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Deed of variation: How to change a will after death

Esther Shaw / 18 October 2016 ( 31 March 2020 )

To change a person’s will after their death, you need a ‘deed of variation’. This deed allows a will’s beneficiaries to vary or rearrange their entitlement. Find out more here:

An older woman closely inspecting a will
An older woman closely inspecting a will

When someone dies leaving a will behind, this document should detail how they want their money, property and possessions to be distributed once they are no longer around.

However, there may be circumstances under which loved ones want to change a will after the death of the individual.

While the person who made the will may have done so with the best of intentions, beneficiaries may decide that certain assets should to go other relatives or friends instead.

In some cases, money will be redirected to children; in others, it may be redirected to charity.

A deed of variation

If you want to alter the distribution of a loved one’s estate, you can do this with what is known as a deed of variation.

Also known as a variation – or deed of family arrangement – this allows beneficiaries to rearrange or vary their entitlement.

A deed of variation can be used by any person who receives a gift under a will to redirect their inheritance to another person. This person can be chosen irrespective of whether or not they are named in the will.

Changes can be made provided all the beneficiaries agree.

What is a deed of variation?

What if there is no will?

Even if there is no will in place – meaning the estate will be divided by the law in a particular order, according to the “Rules of Intestacy” – it is still possible to make changes to the inheritance.

Once again, the key is to ensure that all the beneficiaries under the intestacy rules agree to vary the distribution of the assets.

Intestacy: What happens if I die without leaving a will?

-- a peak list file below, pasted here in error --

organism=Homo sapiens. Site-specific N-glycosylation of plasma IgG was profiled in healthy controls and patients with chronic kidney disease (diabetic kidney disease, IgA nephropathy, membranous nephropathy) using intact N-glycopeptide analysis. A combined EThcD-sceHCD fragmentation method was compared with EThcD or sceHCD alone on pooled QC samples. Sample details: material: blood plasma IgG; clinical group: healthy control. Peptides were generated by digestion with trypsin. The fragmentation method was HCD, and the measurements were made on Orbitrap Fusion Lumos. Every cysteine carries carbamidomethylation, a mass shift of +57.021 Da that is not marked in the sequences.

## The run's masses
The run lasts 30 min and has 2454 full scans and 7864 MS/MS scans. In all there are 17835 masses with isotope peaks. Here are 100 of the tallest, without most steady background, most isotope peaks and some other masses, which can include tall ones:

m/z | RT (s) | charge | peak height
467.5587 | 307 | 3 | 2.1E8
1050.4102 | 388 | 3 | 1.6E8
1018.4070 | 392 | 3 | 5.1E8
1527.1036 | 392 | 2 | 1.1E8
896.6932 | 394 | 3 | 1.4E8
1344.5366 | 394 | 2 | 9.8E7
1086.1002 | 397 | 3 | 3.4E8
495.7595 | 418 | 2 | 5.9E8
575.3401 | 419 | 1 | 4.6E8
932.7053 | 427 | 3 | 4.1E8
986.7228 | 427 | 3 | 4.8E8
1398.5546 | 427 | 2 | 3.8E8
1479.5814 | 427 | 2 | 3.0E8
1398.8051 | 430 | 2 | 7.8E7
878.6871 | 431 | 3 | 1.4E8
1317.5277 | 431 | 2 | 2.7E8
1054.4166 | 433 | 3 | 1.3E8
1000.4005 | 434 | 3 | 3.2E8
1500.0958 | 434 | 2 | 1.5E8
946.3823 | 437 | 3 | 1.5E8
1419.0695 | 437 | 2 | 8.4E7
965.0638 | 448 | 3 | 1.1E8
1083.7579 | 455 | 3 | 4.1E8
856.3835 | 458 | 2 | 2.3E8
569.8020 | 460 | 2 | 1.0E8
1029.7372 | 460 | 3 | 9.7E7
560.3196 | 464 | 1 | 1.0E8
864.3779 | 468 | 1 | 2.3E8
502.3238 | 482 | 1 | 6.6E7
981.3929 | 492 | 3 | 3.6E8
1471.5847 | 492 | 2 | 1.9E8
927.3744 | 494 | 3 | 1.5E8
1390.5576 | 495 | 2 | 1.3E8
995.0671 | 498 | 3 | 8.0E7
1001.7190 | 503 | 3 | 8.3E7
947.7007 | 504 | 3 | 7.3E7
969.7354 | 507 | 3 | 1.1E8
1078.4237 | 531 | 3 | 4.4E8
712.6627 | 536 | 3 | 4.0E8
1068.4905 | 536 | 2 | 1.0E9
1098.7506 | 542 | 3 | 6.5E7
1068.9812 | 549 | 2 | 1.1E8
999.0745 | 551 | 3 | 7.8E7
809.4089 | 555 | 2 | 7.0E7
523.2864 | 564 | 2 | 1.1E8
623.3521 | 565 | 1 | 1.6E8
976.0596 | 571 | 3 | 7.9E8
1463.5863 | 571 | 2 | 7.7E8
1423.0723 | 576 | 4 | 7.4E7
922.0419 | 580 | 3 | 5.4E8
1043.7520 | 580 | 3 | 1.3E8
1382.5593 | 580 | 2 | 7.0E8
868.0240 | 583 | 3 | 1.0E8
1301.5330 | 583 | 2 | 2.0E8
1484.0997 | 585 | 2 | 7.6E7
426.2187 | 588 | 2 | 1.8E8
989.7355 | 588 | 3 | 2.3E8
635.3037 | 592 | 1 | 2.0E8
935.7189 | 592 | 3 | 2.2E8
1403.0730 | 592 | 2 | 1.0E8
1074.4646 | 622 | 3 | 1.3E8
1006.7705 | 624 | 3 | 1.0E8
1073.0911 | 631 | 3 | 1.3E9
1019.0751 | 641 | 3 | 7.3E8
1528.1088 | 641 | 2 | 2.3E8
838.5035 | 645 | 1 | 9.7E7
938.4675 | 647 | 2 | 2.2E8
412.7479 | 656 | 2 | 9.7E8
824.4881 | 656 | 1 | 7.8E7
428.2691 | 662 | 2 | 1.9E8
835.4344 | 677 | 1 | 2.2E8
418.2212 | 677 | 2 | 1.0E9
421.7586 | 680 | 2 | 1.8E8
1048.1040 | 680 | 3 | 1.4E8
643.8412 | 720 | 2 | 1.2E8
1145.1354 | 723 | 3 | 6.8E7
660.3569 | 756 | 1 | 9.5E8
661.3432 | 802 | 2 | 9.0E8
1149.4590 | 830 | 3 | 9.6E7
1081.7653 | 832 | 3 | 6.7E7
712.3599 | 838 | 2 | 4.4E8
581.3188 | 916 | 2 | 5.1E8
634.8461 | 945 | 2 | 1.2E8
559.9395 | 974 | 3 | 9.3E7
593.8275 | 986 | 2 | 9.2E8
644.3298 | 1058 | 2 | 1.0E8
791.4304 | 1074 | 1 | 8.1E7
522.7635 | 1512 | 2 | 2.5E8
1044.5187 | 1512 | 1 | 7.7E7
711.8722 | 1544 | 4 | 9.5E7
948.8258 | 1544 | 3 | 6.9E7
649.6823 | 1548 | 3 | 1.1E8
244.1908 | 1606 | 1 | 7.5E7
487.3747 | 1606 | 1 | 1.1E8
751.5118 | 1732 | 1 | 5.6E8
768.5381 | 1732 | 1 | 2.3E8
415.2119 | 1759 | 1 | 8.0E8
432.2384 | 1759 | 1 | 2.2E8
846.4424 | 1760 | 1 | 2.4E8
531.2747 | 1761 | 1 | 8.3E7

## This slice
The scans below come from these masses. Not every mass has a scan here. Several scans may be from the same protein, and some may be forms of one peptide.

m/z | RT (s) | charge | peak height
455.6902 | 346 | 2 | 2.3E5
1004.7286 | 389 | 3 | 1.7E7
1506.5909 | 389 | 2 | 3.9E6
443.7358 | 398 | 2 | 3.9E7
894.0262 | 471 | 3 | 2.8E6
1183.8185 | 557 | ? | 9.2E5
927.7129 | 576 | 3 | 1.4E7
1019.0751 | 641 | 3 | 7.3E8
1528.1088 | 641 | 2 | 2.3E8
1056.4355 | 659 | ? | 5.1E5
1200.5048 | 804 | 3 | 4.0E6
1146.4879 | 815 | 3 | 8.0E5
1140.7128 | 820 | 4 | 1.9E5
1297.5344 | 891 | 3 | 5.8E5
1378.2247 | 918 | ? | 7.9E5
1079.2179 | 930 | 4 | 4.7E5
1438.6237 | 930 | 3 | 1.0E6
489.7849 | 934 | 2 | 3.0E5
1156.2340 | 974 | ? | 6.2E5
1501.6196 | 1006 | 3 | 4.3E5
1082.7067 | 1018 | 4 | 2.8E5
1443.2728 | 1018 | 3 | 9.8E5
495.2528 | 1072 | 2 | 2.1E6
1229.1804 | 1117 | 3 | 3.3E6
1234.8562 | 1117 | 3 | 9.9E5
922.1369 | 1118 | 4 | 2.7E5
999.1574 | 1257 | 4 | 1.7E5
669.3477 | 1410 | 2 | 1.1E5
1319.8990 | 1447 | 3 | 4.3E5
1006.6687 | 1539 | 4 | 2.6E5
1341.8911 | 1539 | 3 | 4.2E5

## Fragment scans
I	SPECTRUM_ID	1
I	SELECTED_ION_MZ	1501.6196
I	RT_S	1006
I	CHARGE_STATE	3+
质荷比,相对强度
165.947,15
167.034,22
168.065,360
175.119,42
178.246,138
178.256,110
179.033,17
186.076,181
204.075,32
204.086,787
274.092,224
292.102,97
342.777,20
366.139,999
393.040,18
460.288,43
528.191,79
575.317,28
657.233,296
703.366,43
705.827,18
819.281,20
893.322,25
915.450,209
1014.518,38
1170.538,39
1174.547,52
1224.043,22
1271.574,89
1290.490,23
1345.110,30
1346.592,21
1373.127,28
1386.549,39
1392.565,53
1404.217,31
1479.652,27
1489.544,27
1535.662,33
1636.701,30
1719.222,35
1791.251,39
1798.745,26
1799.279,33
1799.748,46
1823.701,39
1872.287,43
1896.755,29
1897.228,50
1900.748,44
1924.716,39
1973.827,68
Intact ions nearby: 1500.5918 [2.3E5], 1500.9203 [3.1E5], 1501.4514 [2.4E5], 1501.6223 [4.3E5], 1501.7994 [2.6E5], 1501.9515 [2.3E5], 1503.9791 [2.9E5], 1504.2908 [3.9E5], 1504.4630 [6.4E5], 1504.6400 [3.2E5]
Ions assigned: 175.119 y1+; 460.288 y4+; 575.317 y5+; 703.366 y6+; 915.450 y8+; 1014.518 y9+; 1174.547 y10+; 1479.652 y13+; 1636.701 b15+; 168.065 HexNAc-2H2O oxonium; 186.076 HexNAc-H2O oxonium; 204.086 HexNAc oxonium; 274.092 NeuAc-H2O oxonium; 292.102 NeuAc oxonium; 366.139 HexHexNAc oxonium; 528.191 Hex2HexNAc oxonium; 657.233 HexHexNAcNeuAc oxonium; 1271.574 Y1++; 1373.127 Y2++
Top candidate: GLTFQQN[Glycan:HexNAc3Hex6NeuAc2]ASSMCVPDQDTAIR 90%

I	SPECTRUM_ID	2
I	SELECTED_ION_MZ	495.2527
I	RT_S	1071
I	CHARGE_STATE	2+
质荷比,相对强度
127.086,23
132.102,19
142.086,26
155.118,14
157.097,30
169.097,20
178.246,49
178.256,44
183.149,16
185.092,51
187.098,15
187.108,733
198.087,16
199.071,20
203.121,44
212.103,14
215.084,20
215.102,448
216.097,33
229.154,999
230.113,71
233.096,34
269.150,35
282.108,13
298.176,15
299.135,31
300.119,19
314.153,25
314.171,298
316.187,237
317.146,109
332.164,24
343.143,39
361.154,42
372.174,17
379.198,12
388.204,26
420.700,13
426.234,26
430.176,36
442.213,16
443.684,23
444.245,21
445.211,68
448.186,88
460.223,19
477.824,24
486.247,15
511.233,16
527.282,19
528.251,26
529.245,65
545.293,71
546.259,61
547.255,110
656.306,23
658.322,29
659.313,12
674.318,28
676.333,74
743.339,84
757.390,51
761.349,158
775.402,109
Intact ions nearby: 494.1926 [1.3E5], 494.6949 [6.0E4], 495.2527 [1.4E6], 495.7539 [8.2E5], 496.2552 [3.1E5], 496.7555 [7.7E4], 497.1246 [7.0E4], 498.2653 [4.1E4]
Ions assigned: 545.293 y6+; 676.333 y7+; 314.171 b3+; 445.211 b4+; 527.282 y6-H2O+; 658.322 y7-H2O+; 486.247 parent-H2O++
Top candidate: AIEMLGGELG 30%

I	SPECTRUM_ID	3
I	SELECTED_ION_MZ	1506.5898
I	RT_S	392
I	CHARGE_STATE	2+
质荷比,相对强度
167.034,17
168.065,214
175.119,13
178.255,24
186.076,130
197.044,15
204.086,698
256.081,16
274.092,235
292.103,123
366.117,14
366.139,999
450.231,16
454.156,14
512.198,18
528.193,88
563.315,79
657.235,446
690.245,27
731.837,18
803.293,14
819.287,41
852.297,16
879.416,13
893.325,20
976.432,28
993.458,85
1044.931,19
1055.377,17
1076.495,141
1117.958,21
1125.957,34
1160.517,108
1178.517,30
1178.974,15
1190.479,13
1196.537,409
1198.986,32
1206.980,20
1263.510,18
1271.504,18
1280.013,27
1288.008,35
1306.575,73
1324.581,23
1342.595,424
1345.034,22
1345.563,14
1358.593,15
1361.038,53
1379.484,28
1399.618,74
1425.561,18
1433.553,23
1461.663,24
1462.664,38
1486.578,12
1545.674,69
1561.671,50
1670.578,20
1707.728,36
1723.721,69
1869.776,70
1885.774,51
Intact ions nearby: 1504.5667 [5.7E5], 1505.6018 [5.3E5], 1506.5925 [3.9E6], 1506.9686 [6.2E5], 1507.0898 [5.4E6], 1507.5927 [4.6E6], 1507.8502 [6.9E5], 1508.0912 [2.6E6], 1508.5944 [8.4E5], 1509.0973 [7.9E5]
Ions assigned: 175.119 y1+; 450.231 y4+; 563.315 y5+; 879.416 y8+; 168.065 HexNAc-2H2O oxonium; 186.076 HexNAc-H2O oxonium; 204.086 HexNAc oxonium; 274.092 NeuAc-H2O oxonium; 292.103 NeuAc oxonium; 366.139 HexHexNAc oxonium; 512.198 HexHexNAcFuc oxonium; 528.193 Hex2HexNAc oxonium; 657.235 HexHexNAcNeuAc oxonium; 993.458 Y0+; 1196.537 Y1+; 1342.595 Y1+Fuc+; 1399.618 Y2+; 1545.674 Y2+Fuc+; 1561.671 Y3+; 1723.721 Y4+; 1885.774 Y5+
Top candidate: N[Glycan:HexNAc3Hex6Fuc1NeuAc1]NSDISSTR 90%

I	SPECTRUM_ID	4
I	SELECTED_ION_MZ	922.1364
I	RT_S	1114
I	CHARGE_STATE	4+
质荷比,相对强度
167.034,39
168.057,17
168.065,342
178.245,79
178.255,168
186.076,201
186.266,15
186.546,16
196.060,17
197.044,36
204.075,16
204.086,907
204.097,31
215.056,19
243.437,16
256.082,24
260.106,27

Time restrictions

If you are looking to vary a will, this can be done before or after probate is obtained, and is separate from obtaining a Grant of Representation (the document which gives you the legal right to administer a deceased person’s estate.)

But it’s important to note that any changes must be made within two years of the death of the deceased.

And, to be valid, this paperwork must be signed by all executors and beneficiaries.

Reasons to change a will after death

There are several reasons why you may want to make changes to a will. These include:

  • Balancing up bequests made to beneficiaries – if, for example, one child was left a smaller percentage than another
  • Providing for someone who was left out of the will – such as when a grandparent leaves assets to the oldest grandchild, but does not update their will when another grandchild is born
  • Rewriting the distribution of the estate so that it passes on in the most inheritance tax-efficient way – and to minimise capital gains tax liability
  • Clearing up any uncertainty over the will.

Reducing inheritance tax (IHT) charges

If you are looking to avoid hefty IHT charges, you may want to alter someone’s will to share out the beneficiaries’ entitlements further.

IHT is payable if a person’s estate is worth more than £325,000 when they die. Anything inherited up to this amount is tax-free, but anything above this threshold will be taxed at 40 per cent.

For example, you may want to use a variation to a will to reduce IHT liability by skipping a generation.

Donations to charity in a will can also help reduce the amount of IHT which is due.

A deed of variation does not avoid tax. However, they can allow loved ones to take advantage of tax reliefs prescribed by the tax rules.

How to make changes

If you want to make a variation to a will, there is no need to fill out specific paperwork; you can simply write a letter. The key is to ensure it meets certain conditions.

If you are unsure about any aspect of changing a will, it is worth seeking professional help and guidance.

Equally, no matter whether you speak to an expert – or go it alone – the key thing is to ensure that all the beneficiaries and executors of the will are in agreement.

Making a deed of variation

The law says that, subject to strict conditions, a variation takes place as if it had been made by the deceased (and not by the beneficiary). It is then “read back” into the will of the deceased for IHT purposes.

If the deed of variation changes the amount of IHT due, a copy of the deed of variation must be sent to HM Revenue & Customs.

Keep your will updated

While it is possible to change a will after someone has passed away, this should serve as a timely reminder of the importance of keeping a will updated during your lifetime as circumstances change.

Unsure of what you may be entitled to if your loved one has passed away? Find out the rules and what they may mean for you with our guide to Bereavement Support Payments.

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The opinions expressed are those of the author and are not held by Saga unless specifically stated. The material is for general information only and does not constitute investment, tax, legal, medical or other form of advice. You should not rely on this information to make (or refrain from making) any decisions. Always obtain independent, professional advice for your own particular situation.